I was reading the chapter on the "cancer-personality" bij Gabor Maté (if you haven't read or seen anything by him, I wholeheartedly recommend you do) and I remembered how I used to see patterns and characteristics in Fibromyalgia patients I was working with. It came to a point that, just by knowing their diagnosis, I could "predict" what kind of issues, related to their coping mechanisms, they struggled with.
At one point I started asking them during the first interview:
Let me guess...
You find it hard to say no to people.
You're not used to putting your own needs first.
You tend to avoid conflicts.
You're there for others while at the same time you often feel alone and abandoned, because it feels like "you have to do everything yourself".
You have an issue with setting boundaries, with yourself and others.
You always "keep on keeping on". You're a very driven person.
You don't like how this illness is slowing you down.
It prevents you from doing what you normally do: just muscle through.
And at the same time you realize that it's the only thing that actually gets you to take some time for yourself and to rest.
The responses were always the same: big eyes, full of surprise and disbelief and recognition, and a lot of yes, yes, yes. YES!
What it also did was... it let people know that they were truly seen and heard. They could relax a bit, knowing they were taken seriously and that there was hope...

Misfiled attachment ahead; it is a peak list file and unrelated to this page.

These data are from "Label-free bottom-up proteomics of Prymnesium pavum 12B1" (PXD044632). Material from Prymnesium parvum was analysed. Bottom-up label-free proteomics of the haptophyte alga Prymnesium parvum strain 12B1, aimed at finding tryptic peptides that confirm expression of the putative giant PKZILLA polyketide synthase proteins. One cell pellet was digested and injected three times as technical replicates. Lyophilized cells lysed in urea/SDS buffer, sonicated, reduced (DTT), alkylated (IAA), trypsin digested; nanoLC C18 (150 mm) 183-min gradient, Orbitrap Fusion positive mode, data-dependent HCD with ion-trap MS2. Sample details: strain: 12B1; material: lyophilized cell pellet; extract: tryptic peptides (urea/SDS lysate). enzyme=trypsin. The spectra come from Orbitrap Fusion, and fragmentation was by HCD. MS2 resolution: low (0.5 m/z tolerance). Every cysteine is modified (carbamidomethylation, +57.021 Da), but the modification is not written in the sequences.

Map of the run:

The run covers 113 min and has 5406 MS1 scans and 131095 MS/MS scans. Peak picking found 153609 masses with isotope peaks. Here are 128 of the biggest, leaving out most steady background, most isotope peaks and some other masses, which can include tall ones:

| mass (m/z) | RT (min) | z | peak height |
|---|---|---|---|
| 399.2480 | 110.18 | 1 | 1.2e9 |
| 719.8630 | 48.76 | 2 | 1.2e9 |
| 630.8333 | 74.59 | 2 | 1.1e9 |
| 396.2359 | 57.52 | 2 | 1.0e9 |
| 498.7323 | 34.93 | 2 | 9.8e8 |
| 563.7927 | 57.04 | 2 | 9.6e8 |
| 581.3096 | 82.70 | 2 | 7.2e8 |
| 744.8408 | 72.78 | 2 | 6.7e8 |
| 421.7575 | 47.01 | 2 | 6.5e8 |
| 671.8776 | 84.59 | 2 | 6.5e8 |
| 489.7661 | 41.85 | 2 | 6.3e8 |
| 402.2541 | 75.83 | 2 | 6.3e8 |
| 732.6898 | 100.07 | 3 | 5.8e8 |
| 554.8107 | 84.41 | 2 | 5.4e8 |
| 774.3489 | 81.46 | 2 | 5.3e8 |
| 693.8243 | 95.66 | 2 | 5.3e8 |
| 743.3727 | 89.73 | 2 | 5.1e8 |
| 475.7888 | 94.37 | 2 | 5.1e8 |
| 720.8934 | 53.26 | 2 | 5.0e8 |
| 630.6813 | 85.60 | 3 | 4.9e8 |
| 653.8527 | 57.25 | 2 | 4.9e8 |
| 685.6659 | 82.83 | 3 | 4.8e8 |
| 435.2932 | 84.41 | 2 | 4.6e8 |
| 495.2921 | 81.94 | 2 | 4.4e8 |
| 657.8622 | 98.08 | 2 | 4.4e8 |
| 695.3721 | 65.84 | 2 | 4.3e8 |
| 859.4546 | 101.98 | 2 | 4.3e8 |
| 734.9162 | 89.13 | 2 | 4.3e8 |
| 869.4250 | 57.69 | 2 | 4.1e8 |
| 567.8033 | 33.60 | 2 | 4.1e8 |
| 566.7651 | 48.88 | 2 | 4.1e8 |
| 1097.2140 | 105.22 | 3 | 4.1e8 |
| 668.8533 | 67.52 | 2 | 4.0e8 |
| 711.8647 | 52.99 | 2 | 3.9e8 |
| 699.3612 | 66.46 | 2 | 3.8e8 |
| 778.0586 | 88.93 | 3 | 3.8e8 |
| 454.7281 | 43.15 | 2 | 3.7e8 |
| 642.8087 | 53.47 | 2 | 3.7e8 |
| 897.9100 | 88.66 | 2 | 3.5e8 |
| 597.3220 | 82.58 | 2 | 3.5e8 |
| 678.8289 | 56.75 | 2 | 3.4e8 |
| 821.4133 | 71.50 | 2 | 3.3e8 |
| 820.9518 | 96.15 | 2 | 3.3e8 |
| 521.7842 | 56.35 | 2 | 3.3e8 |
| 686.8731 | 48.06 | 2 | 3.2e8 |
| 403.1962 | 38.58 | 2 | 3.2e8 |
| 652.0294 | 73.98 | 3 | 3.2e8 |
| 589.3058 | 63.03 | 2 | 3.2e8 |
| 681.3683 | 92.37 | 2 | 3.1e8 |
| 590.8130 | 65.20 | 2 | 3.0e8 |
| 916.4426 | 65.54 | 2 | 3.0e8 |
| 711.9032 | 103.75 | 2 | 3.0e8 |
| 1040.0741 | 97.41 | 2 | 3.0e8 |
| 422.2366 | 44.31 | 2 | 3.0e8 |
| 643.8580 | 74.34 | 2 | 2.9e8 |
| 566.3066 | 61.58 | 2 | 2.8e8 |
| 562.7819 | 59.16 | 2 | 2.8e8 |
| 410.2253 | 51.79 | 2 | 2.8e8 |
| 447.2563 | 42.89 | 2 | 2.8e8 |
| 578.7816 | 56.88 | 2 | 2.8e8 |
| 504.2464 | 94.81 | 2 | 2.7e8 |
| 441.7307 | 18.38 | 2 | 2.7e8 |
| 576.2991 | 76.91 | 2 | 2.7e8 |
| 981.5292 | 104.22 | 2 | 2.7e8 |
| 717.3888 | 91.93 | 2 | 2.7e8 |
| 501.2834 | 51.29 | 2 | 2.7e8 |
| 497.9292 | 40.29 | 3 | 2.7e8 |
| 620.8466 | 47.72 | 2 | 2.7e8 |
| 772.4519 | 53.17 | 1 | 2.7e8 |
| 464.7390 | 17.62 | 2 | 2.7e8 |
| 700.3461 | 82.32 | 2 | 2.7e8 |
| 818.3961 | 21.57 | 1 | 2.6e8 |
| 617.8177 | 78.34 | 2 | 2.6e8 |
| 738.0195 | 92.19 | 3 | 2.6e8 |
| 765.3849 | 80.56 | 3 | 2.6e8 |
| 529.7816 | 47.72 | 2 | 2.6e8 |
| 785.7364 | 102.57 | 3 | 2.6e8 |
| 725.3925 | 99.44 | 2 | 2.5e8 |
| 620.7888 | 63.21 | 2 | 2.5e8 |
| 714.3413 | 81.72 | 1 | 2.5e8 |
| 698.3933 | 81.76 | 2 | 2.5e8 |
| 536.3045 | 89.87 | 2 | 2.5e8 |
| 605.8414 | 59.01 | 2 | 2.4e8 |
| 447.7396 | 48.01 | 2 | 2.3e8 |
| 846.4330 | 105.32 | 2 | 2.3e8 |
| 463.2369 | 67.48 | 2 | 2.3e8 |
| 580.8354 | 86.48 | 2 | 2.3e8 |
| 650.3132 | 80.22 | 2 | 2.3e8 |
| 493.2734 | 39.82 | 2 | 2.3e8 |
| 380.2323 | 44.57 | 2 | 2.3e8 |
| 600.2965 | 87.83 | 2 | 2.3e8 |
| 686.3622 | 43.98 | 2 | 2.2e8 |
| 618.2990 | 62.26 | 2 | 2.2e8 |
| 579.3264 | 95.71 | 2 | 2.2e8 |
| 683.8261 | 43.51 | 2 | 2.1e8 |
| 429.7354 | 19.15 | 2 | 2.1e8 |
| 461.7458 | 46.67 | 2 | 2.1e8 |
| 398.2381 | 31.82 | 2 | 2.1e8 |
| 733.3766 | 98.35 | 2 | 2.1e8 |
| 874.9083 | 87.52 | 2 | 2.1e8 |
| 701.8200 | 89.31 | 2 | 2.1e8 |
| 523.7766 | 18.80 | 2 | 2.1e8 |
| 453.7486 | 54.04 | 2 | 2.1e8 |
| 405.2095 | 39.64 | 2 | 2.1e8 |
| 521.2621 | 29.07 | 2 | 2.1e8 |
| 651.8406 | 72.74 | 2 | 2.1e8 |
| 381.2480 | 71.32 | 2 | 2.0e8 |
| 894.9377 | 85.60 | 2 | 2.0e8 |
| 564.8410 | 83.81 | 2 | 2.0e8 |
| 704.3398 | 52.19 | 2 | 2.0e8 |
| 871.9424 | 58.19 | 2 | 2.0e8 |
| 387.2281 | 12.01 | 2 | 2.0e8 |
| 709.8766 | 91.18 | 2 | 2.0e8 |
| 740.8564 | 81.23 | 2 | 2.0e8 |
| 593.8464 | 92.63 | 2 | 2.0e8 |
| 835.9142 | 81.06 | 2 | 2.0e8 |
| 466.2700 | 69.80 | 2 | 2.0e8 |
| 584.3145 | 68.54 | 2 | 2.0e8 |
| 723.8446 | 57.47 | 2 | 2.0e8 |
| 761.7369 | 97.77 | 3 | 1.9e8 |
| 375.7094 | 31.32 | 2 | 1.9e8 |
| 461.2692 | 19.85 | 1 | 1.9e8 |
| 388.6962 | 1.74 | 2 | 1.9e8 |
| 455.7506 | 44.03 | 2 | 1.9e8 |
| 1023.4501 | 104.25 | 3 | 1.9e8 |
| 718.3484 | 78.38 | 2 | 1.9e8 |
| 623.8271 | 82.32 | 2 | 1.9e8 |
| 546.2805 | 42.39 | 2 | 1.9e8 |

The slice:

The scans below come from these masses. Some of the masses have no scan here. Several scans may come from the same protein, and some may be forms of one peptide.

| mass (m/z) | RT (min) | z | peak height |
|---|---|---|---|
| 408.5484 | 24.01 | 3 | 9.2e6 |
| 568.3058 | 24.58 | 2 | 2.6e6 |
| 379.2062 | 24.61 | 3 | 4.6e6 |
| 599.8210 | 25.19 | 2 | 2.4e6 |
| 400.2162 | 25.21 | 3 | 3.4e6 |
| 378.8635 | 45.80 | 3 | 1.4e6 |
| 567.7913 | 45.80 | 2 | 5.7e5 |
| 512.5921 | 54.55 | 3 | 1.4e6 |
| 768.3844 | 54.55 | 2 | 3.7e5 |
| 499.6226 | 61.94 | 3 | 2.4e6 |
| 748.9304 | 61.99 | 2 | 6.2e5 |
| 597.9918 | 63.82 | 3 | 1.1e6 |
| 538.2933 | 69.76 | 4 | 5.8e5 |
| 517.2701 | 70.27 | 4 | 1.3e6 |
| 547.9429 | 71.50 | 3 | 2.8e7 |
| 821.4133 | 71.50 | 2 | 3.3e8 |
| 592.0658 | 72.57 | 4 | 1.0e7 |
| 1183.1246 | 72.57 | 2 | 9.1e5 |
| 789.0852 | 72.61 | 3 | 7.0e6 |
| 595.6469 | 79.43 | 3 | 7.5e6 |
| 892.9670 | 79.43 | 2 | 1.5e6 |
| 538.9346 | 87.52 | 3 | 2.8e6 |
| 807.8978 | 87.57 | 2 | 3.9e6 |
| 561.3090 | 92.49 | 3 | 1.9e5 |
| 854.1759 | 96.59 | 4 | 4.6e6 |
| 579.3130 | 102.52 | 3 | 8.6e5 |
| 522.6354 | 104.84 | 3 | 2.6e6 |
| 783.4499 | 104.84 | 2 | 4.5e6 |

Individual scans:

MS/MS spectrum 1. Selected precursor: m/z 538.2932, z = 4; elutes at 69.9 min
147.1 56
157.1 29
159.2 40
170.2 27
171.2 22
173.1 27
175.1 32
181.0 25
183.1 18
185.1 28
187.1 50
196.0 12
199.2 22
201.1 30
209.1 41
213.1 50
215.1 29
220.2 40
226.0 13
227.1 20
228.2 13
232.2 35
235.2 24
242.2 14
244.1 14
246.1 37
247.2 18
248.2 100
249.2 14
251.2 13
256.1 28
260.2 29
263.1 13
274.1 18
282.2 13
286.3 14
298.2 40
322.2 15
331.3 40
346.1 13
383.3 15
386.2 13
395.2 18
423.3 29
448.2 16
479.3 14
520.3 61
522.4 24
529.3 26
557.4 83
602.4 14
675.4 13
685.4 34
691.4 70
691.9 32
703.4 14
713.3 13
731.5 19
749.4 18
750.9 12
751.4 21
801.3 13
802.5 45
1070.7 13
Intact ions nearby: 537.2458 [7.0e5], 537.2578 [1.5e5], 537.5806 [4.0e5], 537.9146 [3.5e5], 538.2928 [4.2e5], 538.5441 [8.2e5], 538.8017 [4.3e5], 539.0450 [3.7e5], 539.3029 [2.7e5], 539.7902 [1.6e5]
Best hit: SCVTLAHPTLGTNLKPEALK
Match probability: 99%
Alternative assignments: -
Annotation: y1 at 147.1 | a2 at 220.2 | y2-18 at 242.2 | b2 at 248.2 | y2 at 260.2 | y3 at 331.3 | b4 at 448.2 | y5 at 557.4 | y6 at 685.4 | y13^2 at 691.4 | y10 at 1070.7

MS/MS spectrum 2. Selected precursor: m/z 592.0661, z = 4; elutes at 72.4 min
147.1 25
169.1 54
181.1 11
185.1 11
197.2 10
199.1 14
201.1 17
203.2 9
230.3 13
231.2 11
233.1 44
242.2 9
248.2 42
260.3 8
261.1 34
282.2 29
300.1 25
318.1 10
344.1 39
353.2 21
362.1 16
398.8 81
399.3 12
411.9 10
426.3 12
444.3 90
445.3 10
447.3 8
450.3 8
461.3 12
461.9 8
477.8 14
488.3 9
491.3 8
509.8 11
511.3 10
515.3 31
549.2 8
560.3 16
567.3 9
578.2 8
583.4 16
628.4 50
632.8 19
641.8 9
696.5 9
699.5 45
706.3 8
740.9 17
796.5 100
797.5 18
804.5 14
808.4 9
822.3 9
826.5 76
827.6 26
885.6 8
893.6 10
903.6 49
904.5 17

So, what are we really talking about here? Is this just a coincidence? Are these characteristics the result of living in pain for years? Or could it be a contributing factor to the development of the illness itself?
If you've been following me for a while already, you know I like to get to the bottom of things and try to find "the root cause" of problems. Physical complaints included... And in my quest for answers I've come to realize how much impact our "way of being" has on our physical body.
Basically, it all boils down to STRESS. (I love to keep things simple, so there you go.) How we cope with stress is a result of our past (our experiences, upbringing, trauma's, etc) combined with our predisposition and personal characteristics.
Our coping styles were formed to help us survive difficult circumstances. They came into place to protect us. So they are not "wrong". You've just most probably "outgrown" them. You're not a little, defenseless child anymore. You can make different choices now. It's just that your "programming" is still running your reactions and your behavior.
By gaining insight into your own behavioral patterns and processing unresolved emotions you can learn new ways and strategies that are based in your adult Self, constructive and not anxiety-driven. You'll get out of survival mode and have chance to sculpt your life based on your conscious decisions. Your well-being will start to thrive because of it.